By Ruth Romer
LONDON, May 22 2020 – As COVID-19 lockdown restrictions across the globe start to be relaxed, the collective conversation has shifted towards plans for a ‘new normal.’
With the IMF predicting a three percent dive to global GDP in 2020, the biggest economic downturn in almost a century, global corporations are considering what this means for them, and how they can safely re-establish their suspended operations.
Regular handwashing with soap and physical distancing are vital to prevent the spread of infection and should form the foundation of any plan to resume work.
Yet in the world’s poorest countries, which are home to millions of workers employed in apparel and agricultural supply chains, implementing these measures will be a huge challenge.
Unavoidable physical proximity coupled with a lack of soap and water for workers to wash their hands – and even a lack of knowledge about when they should be doing so – mean that the threat posed to business by the pandemic is far from over.
Many of these countries have fragile economies, which make implementing COVID-19 resilient water, sanitation and hygiene (WASH) solutions even more challenging.
The ILO has called for employment policies to predominantly focus on important employment and income protection mechanisms in an attempt to prevent vulnerability to poverty.
An improvement to labour standards must also include progressive and equally prioritised action with regards to the health and hygiene of workers. If access to clean water and good hygiene facilities are not considered, not only will millions of lives be at risk, but businesses will face significant challenges in re-establishing operations.
Global supply chains will only survive if businesses take action when it comes to hygiene – the health of tea pickers, farmers, artisans, and textile producers and other supply chain workers in the global south, underpin the success of businesses in a post COVID-19 world.
With one in ten people globally lacking clean water at home and one in four having no decent toilets, it’s vital not only to consider not only the factory and field, but beyond the operational fence line, to the communities where workers live, to reinforce workplace resilience.
WaterAid has longstanding relationships with a number of apparel factories in Bangladesh, where we have worked with partners to provide water, sanitation and hygiene access to workers, and on intensive hygiene behaviour change campaigns for both those employed in the factories, and the surrounding communities.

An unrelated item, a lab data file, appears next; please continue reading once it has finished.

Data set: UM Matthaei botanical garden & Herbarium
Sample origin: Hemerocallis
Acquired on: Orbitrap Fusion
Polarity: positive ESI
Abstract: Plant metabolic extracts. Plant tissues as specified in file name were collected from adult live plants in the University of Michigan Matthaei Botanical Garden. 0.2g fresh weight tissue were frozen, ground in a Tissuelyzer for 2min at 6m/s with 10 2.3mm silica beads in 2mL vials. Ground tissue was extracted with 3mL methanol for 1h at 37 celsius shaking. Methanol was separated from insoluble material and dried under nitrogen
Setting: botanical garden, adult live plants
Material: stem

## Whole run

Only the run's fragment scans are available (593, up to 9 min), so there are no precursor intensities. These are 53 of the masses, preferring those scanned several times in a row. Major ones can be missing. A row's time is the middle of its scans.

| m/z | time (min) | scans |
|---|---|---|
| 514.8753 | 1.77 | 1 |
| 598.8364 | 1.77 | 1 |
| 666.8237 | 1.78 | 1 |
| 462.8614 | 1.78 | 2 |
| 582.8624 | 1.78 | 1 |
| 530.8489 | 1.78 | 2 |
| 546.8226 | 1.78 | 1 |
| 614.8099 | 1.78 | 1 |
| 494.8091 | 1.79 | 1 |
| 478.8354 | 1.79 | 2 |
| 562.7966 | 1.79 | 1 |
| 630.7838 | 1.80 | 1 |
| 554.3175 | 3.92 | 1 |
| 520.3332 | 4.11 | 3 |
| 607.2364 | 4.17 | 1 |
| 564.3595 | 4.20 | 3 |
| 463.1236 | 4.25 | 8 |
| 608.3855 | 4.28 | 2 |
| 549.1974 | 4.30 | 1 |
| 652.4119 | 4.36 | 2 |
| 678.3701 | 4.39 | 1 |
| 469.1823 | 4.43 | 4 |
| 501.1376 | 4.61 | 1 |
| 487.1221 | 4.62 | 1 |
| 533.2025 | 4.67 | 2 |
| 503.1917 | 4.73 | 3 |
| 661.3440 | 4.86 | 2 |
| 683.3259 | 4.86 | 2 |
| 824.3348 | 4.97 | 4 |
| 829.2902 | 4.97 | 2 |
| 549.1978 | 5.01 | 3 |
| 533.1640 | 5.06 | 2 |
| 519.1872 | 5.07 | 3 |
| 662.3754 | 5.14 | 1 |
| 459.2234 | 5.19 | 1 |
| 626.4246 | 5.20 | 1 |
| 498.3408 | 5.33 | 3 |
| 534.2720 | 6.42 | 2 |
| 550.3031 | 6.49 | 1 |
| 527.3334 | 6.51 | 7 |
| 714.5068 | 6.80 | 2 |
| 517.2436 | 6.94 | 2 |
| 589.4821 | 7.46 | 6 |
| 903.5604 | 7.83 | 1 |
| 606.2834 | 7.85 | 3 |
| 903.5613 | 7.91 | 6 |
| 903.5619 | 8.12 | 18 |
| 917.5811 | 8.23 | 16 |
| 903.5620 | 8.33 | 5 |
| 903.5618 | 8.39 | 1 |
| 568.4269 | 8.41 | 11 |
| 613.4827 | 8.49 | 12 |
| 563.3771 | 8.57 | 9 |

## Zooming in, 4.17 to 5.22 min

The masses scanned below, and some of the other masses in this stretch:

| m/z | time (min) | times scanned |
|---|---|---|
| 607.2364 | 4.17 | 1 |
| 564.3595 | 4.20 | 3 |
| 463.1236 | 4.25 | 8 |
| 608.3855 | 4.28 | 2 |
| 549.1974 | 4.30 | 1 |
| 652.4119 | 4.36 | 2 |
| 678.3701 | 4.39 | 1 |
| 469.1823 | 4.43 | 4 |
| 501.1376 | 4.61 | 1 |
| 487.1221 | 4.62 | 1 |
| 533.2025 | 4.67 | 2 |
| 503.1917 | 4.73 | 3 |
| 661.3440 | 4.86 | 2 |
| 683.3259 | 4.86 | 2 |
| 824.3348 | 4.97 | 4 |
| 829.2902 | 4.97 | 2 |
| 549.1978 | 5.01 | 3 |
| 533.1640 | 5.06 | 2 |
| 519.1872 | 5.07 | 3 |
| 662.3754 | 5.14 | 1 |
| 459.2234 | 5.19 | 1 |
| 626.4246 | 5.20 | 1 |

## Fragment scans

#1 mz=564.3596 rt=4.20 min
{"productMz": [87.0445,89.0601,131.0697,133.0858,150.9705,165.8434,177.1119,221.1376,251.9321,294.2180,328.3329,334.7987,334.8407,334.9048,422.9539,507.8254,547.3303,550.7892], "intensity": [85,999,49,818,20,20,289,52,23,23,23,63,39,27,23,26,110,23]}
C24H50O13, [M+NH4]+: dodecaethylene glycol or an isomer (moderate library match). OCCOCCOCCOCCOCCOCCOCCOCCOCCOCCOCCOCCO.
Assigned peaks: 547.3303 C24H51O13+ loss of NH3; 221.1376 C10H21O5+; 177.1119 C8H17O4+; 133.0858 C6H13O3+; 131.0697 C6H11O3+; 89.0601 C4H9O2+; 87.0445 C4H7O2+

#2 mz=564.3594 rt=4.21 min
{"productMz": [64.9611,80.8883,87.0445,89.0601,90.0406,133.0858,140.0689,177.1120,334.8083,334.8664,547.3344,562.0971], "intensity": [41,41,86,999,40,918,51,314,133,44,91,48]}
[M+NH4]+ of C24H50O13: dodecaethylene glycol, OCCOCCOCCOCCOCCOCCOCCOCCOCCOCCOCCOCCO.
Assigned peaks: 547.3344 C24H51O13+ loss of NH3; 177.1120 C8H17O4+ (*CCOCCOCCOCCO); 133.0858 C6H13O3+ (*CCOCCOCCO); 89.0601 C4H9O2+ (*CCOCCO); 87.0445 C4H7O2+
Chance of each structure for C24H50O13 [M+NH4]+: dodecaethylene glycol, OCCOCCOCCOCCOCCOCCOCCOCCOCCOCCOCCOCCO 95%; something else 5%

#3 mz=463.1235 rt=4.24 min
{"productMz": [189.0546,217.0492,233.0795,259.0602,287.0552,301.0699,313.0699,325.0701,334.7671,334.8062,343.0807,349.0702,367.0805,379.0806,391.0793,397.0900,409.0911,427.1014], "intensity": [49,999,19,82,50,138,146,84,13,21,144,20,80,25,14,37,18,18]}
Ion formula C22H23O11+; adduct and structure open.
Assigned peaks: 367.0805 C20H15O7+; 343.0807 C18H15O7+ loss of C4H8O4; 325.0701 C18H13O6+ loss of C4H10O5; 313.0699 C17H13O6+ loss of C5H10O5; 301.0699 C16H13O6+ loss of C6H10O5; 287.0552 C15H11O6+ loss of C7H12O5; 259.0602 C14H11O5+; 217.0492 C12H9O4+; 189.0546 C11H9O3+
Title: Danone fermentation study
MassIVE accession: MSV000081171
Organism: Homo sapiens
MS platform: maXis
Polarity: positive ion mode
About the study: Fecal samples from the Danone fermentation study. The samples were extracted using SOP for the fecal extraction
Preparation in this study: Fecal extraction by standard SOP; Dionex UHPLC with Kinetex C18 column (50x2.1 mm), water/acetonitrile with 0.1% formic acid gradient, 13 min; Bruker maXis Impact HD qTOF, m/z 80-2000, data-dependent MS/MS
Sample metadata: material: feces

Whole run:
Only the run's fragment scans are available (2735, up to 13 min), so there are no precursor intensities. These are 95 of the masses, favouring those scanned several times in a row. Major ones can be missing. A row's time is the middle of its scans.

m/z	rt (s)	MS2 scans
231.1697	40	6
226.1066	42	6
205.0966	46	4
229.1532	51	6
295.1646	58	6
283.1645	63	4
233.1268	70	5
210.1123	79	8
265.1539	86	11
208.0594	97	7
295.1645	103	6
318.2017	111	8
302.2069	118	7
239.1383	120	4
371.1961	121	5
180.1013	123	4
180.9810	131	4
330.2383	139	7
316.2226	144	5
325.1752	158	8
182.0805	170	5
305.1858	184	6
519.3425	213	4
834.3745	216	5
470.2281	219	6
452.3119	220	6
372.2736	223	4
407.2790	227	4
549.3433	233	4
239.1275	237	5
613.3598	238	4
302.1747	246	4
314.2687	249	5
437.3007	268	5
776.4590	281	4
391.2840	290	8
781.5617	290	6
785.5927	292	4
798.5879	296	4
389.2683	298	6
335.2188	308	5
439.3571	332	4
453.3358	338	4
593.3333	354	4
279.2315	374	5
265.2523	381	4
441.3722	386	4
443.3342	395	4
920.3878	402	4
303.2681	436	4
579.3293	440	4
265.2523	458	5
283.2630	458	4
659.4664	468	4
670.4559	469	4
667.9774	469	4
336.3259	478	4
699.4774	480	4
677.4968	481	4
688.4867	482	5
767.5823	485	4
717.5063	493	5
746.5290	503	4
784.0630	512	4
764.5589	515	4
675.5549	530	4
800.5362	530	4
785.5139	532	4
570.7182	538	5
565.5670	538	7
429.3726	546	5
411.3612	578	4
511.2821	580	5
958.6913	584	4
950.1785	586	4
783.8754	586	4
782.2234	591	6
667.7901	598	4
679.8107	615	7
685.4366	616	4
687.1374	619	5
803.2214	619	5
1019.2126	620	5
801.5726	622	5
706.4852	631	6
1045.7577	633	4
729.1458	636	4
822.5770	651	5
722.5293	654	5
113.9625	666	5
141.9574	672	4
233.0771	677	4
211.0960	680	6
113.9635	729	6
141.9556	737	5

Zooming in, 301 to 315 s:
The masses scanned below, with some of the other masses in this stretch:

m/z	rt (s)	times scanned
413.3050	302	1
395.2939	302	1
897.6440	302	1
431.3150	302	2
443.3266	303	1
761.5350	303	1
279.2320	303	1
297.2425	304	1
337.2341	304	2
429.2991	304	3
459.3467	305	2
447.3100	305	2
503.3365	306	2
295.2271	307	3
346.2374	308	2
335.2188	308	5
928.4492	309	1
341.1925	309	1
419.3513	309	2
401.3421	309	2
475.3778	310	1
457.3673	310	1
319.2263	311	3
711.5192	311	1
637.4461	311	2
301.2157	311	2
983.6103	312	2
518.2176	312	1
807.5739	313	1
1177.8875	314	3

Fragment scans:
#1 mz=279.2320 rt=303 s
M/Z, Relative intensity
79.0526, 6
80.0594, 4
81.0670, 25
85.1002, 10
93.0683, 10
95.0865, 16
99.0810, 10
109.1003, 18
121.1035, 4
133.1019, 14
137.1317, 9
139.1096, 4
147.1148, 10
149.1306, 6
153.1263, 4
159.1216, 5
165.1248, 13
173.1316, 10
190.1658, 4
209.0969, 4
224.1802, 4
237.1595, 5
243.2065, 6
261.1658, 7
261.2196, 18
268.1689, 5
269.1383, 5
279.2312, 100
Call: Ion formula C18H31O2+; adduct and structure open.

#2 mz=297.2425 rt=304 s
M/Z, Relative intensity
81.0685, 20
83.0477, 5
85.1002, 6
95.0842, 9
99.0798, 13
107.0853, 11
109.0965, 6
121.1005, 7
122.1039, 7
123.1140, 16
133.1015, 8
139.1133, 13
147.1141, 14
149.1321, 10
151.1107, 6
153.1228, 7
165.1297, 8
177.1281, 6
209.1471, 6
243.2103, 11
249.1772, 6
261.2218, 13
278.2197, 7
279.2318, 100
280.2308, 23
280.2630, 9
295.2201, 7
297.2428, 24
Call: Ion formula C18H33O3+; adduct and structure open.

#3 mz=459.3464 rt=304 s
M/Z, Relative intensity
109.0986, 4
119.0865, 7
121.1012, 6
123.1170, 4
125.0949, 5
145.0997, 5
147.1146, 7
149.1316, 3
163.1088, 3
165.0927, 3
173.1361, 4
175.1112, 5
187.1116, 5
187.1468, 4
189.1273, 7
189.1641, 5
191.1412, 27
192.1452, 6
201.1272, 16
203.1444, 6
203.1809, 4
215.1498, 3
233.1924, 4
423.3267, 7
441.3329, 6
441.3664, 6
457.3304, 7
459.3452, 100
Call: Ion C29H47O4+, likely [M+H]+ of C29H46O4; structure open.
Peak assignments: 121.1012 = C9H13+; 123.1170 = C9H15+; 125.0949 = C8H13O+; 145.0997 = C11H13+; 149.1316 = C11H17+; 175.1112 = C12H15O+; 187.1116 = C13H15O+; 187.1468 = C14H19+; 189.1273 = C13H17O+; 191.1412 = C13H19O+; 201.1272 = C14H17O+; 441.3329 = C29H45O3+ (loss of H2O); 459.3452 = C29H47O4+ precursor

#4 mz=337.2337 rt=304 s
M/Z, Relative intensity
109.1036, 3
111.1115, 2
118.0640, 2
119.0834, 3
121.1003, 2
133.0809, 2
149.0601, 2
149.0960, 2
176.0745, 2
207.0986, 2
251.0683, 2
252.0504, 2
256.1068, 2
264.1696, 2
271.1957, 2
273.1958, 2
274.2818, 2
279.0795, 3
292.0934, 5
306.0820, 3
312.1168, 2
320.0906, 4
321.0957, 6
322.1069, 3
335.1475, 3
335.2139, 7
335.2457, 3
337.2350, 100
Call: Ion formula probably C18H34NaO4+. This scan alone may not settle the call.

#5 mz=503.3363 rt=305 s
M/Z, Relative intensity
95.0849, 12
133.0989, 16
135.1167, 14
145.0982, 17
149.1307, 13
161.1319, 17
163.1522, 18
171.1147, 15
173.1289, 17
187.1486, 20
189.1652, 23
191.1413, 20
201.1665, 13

Since the pandemic outbreak, we installed additional handwashing facilities and delivered a COVID-19 specific hygiene campaign reaching more than 20,000 workers within one week. We continue to work closely with factory management to enable their safe return to operation post lockdown.
Action on water, sanitation and hygiene has the potential to safeguard companies against operational, reputational, regulatory and financial risk in the short-term response to COVID-19 and build the foundation for vital long-term resilience against future shocks.
For companies with global supply chains who have experienced immense logistical and financial disruption, the intersection between workforce health and economic prosperity has been made abundantly clear.
Globally, it is estimated that every dollar invested in clean water, good hygiene and decent toilets returns $5.50 in increased productivity.
As a partner of global governments in their fight against COVID-19, WaterAid has a global footprint and four decades of expertise within the sector and is offering to develop bespoke guidance, tailored to businesses who approach them.
WaterAid has launched its guidance Prioritising hygiene for workforce health and business resilience and is inviting companies to work with them to bring sustainable changes within their supply chains that will improve resilience and productivity.
To discuss water, sanitation and hygiene management strategy and bespoke materials tailored to your company, contact email@example.com.